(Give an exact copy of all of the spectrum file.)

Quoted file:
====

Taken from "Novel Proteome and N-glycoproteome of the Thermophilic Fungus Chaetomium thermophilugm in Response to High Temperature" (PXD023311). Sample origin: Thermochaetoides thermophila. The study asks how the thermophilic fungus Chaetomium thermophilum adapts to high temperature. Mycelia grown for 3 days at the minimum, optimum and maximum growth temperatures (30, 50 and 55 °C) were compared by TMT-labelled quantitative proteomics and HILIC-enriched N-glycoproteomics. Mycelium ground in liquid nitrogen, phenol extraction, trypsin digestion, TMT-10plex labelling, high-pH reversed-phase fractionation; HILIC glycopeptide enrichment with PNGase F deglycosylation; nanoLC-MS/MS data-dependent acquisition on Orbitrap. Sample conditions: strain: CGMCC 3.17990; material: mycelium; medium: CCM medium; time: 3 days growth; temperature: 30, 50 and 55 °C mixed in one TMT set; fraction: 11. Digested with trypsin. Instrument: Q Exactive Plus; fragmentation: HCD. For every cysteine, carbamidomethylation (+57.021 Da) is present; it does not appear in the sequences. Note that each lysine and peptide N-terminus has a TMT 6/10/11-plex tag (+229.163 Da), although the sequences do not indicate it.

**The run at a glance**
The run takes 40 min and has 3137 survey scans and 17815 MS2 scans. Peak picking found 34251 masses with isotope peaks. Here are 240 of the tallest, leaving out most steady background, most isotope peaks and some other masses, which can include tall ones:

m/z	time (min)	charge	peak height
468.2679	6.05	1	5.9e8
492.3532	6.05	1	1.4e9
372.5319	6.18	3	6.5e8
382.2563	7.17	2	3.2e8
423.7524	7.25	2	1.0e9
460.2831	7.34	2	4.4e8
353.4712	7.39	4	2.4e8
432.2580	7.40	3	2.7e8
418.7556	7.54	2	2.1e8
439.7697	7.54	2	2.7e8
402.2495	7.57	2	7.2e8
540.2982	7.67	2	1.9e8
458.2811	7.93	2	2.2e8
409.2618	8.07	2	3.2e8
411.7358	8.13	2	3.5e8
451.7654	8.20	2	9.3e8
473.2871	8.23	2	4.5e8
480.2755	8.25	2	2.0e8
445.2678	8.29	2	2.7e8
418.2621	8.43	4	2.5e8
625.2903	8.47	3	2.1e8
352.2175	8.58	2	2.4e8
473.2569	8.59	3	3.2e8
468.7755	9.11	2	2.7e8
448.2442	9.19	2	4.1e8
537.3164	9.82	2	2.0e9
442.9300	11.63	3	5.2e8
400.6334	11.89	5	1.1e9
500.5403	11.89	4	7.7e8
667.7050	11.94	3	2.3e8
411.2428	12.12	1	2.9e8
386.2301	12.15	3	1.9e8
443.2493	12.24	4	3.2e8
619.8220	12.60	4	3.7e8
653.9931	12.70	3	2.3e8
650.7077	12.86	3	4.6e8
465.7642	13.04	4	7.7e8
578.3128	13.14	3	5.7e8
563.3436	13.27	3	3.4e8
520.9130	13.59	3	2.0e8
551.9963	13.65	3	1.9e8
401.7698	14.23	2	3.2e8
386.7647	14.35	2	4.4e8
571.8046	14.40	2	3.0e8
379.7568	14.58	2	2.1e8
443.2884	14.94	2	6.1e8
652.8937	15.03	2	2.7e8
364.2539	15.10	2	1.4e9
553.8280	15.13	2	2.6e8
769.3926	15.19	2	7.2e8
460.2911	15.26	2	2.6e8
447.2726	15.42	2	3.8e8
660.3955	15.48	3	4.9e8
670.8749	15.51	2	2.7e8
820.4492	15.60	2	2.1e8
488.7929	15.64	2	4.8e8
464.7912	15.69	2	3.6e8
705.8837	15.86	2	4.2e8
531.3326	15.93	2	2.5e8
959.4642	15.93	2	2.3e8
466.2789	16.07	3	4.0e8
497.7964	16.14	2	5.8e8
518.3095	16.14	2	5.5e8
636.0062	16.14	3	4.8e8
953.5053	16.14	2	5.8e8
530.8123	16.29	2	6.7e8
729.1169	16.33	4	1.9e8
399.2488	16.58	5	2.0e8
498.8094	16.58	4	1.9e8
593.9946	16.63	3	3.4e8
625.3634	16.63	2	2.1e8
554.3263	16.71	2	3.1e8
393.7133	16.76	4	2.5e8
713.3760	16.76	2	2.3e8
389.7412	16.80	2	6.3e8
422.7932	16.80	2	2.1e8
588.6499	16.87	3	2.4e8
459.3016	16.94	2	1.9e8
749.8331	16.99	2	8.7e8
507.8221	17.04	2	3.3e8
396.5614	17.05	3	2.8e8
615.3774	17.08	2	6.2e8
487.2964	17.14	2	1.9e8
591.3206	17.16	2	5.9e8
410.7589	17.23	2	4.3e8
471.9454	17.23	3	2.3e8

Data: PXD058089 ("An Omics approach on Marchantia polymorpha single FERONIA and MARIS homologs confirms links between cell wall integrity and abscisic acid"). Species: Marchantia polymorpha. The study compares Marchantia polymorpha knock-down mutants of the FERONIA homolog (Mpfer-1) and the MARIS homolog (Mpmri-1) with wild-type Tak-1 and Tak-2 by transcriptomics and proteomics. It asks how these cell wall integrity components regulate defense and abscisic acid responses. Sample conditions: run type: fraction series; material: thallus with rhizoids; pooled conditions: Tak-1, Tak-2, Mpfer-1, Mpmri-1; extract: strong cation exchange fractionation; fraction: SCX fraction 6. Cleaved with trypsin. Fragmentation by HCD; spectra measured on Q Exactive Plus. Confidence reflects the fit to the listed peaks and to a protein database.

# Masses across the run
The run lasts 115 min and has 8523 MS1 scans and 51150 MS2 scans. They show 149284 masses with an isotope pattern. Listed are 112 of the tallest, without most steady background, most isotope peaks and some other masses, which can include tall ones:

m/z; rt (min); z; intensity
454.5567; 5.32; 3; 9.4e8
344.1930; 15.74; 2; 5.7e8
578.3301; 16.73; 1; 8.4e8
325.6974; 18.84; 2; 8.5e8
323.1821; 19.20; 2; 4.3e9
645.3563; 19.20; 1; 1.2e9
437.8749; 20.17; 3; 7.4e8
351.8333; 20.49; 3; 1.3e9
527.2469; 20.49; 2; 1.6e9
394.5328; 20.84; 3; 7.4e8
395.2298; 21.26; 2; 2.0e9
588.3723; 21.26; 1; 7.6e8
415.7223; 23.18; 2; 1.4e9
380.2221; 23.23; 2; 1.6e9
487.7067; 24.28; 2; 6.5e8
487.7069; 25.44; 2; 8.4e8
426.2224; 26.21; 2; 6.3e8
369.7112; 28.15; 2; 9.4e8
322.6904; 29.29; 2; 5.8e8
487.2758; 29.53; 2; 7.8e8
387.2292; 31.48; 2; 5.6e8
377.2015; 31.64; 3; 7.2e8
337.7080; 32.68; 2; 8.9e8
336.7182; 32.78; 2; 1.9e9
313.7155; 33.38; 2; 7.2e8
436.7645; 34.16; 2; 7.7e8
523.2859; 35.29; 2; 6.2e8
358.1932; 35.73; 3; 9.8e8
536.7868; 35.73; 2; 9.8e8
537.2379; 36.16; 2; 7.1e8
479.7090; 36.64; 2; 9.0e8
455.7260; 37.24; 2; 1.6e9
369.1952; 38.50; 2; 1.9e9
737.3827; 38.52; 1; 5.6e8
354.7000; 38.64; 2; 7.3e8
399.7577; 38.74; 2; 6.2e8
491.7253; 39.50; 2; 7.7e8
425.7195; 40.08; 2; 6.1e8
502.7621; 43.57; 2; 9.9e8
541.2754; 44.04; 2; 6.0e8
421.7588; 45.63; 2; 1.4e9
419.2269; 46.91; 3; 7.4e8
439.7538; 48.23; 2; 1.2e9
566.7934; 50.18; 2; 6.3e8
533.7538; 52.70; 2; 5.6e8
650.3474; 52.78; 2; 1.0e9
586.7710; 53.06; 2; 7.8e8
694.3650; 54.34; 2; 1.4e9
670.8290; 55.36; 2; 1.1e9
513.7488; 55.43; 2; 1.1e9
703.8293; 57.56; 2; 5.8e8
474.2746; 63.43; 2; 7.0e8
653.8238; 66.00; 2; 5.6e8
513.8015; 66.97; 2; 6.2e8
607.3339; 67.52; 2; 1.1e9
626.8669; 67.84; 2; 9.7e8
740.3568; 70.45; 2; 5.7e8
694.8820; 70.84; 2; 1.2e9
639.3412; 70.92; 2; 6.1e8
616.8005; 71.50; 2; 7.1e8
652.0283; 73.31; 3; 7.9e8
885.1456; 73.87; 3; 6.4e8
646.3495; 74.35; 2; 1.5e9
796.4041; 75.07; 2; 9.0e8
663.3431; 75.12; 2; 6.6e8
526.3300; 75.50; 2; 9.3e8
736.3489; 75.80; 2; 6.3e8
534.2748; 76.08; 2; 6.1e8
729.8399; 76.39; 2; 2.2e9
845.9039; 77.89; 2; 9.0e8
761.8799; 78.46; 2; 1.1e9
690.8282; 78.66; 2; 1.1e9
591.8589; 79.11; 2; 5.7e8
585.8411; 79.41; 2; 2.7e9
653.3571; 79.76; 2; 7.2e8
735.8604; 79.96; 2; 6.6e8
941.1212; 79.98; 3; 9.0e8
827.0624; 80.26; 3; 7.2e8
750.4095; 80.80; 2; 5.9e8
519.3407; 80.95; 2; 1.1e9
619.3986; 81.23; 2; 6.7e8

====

Taken from "Novel Proteome and N-glycoproteome of the Thermophilic Fungus Chaetomium thermophilugm in Response to High Temperature" (PXD023311). Sample origin: Thermochaetoides thermophila. The study asks how the thermophilic fungus Chaetomium thermophilum adapts to high temperature. Mycelia grown for 3 days at the minimum, optimum and maximum growth temperatures (30, 50 and 55 °C) were compared by TMT-labelled quantitative proteomics and HILIC-enriched N-glycoproteomics. Mycelium ground in liquid nitrogen, phenol extraction, trypsin digestion, TMT-10plex labelling, high-pH reversed-phase fractionation; HILIC glycopeptide enrichment with PNGase F deglycosylation; nanoLC-MS/MS data-dependent acquisition on Orbitrap. Sample conditions: strain: CGMCC 3.17990; material: mycelium; medium: CCM medium; time: 3 days growth; temperature: 30, 50 and 55 °C mixed in one TMT set; fraction: 11. Digested with trypsin. Instrument: Q Exactive Plus; fragmentation: HCD. For every cysteine, carbamidomethylation (+57.021 Da) is present; it does not appear in the sequences. Note that each lysine and peptide N-terminus has a TMT 6/10/11-plex tag (+229.163 Da), although the sequences do not indicate it.

**The run at a glance**
The run takes 40 min and has 3137 survey scans and 17815 MS2 scans. Peak picking found 34251 masses with isotope peaks. Here are 240 of the tallest, leaving out most steady background, most isotope peaks and some other masses, which can include tall ones:

m/z	time (min)	charge	peak height
468.2679	6.05	1	5.9e8
492.3532	6.05	1	1.4e9
372.5319	6.18	3	6.5e8
382.2563	7.17	2	3.2e8
423.7524	7.25	2	1.0e9
460.2831	7.34	2	4.4e8
353.4712	7.39	4	2.4e8
432.2580	7.40	3	2.7e8
418.7556	7.54	2	2.1e8
439.7697	7.54	2	2.7e8
402.2495	7.57	2	7.2e8
540.2982	7.67	2	1.9e8
458.2811	7.93	2	2.2e8
409.2618	8.07	2	3.2e8
411.7358	8.13	2	3.5e8
451.7654	8.20	2	9.3e8
473.2871	8.23	2	4.5e8
480.2755	8.25	2	2.0e8
445.2678	8.29	2	2.7e8
418.2621	8.43	4	2.5e8
625.2903	8.47	3	2.1e8
352.2175	8.58	2	2.4e8
473.2569	8.59	3	3.2e8
468.7755	9.11	2	2.7e8
448.2442	9.19	2	4.1e8
537.3164	9.82	2	2.0e9
442.9300	11.63	3	5.2e8
400.6334	11.89	5	1.1e9
500.5403	11.89	4	7.7e8
667.7050	11.94	3	2.3e8
411.2428	12.12	1	2.9e8
386.2301	12.15	3	1.9e8
443.2493	12.24	4	3.2e8
619.8220	12.60	4	3.7e8
653.9931	12.70	3	2.3e8
650.7077	12.86	3	4.6e8
465.7642	13.04	4	7.7e8
578.3128	13.14	3	5.7e8
563.3436	13.27	3	3.4e8
520.9130	13.59	3	2.0e8
551.9963	13.65	3	1.9e8
401.7698	14.23	2	3.2e8
386.7647	14.35	2	4.4e8
571.8046	14.40	2	3.0e8
379.7568	14.58	2	2.1e8
443.2884	14.94	2	6.1e8
652.8937	15.03	2	2.7e8
364.2539	15.10	2	1.4e9
553.8280	15.13	2	2.6e8
769.3926	15.19	2	7.2e8
460.2911	15.26	2	2.6e8
447.2726	15.42	2	3.8e8
660.3955	15.48	3	4.9e8
670.8749	15.51	2	2.7e8
820.4492	15.60	2	2.1e8
488.7929	15.64	2	4.8e8
464.7912	15.69	2	3.6e8
705.8837	15.86	2	4.2e8
531.3326	15.93	2	2.5e8
959.4642	15.93	2	2.3e8
466.2789	16.07	3	4.0e8
497.7964	16.14	2	5.8e8
518.3095	16.14	2	5.5e8
636.0062	16.14	3	4.8e8
953.5053	16.14	2	5.8e8
530.8123	16.29	2	6.7e8
729.1169	16.33	4	1.9e8
399.2488	16.58	5	2.0e8
498.8094	16.58	4	1.9e8
593.9946	16.63	3	3.4e8
625.3634	16.63	2	2.1e8
554.3263	16.71	2	3.1e8
393.7133	16.76	4	2.5e8
713.3760	16.76	2	2.3e8
389.7412	16.80	2	6.3e8
422.7932	16.80	2	2.1e8
588.6499	16.87	3	2.4e8
459.3016	16.94	2	1.9e8
749.8331	16.99	2	8.7e8
507.8221	17.04	2	3.3e8
396.5614	17.05	3	2.8e8
615.3774	17.08	2	6.2e8
487.2964	17.14	2	1.9e8
591.3206	17.16	2	5.9e8
410.7589	17.23	2	4.3e8
471.9454	17.23	3	2.3e8

Data: PXD058089 ("An Omics approach on Marchantia polymorpha single FERONIA and MARIS homologs confirms links between cell wall integrity and abscisic acid"). Species: Marchantia polymorpha. The study compares Marchantia polymorpha knock-down mutants of the FERONIA homolog (Mpfer-1) and the MARIS homolog (Mpmri-1) with wild-type Tak-1 and Tak-2 by transcriptomics and proteomics. It asks how these cell wall integrity components regulate defense and abscisic acid responses. Sample conditions: run type: fraction series; material: thallus with rhizoids; pooled conditions: Tak-1, Tak-2, Mpfer-1, Mpmri-1; extract: strong cation exchange fractionation; fraction: SCX fraction 6. Cleaved with trypsin. Fragmentation by HCD; spectra measured on Q Exactive Plus. Confidence reflects the fit to the listed peaks and to a protein database.

# Masses across the run
The run lasts 115 min and has 8523 MS1 scans and 51150 MS2 scans. They show 149284 masses with an isotope pattern. Listed are 112 of the tallest, without most steady background, most isotope peaks and some other masses, which can include tall ones:

m/z; rt (min); z; intensity
454.5567; 5.32; 3; 9.4e8
344.1930; 15.74; 2; 5.7e8
578.3301; 16.73; 1; 8.4e8
325.6974; 18.84; 2; 8.5e8
323.1821; 19.20; 2; 4.3e9
645.3563; 19.20; 1; 1.2e9
437.8749; 20.17; 3; 7.4e8
351.8333; 20.49; 3; 1.3e9
527.2469; 20.49; 2; 1.6e9
394.5328; 20.84; 3; 7.4e8
395.2298; 21.26; 2; 2.0e9
588.3723; 21.26; 1; 7.6e8
415.7223; 23.18; 2; 1.4e9
380.2221; 23.23; 2; 1.6e9
487.7067; 24.28; 2; 6.5e8
487.7069; 25.44; 2; 8.4e8
426.2224; 26.21; 2; 6.3e8
369.7112; 28.15; 2; 9.4e8
322.6904; 29.29; 2; 5.8e8
487.2758; 29.53; 2; 7.8e8
387.2292; 31.48; 2; 5.6e8
377.2015; 31.64; 3; 7.2e8
337.7080; 32.68; 2; 8.9e8
336.7182; 32.78; 2; 1.9e9
313.7155; 33.38; 2; 7.2e8
436.7645; 34.16; 2; 7.7e8
523.2859; 35.29; 2; 6.2e8
358.1932; 35.73; 3; 9.8e8
536.7868; 35.73; 2; 9.8e8
537.2379; 36.16; 2; 7.1e8
479.7090; 36.64; 2; 9.0e8
455.7260; 37.24; 2; 1.6e9
369.1952; 38.50; 2; 1.9e9
737.3827; 38.52; 1; 5.6e8
354.7000; 38.64; 2; 7.3e8
399.7577; 38.74; 2; 6.2e8
491.7253; 39.50; 2; 7.7e8
425.7195; 40.08; 2; 6.1e8
502.7621; 43.57; 2; 9.9e8
541.2754; 44.04; 2; 6.0e8
421.7588; 45.63; 2; 1.4e9
419.2269; 46.91; 3; 7.4e8
439.7538; 48.23; 2; 1.2e9
566.7934; 50.18; 2; 6.3e8
533.7538; 52.70; 2; 5.6e8
650.3474; 52.78; 2; 1.0e9
586.7710; 53.06; 2; 7.8e8
694.3650; 54.34; 2; 1.4e9
670.8290; 55.36; 2; 1.1e9
513.7488; 55.43; 2; 1.1e9
703.8293; 57.56; 2; 5.8e8
474.2746; 63.43; 2; 7.0e8
653.8238; 66.00; 2; 5.6e8
513.8015; 66.97; 2; 6.2e8
607.3339; 67.52; 2; 1.1e9
626.8669; 67.84; 2; 9.7e8
740.3568; 70.45; 2; 5.7e8
694.8820; 70.84; 2; 1.2e9
639.3412; 70.92; 2; 6.1e8
616.8005; 71.50; 2; 7.1e8
652.0283; 73.31; 3; 7.9e8
885.1456; 73.87; 3; 6.4e8
646.3495; 74.35; 2; 1.5e9
796.4041; 75.07; 2; 9.0e8
663.3431; 75.12; 2; 6.6e8
526.3300; 75.50; 2; 9.3e8
736.3489; 75.80; 2; 6.3e8
534.2748; 76.08; 2; 6.1e8
729.8399; 76.39; 2; 2.2e9
845.9039; 77.89; 2; 9.0e8
761.8799; 78.46; 2; 1.1e9
690.8282; 78.66; 2; 1.1e9
591.8589; 79.11; 2; 5.7e8
585.8411; 79.41; 2; 2.7e9
653.3571; 79.76; 2; 7.2e8
735.8604; 79.96; 2; 6.6e8
941.1212; 79.98; 3; 9.0e8
827.0624; 80.26; 3; 7.2e8
750.4095; 80.80; 2; 5.9e8
519.3407; 80.95; 2; 1.1e9
619.3986; 81.23; 2; 6.7e8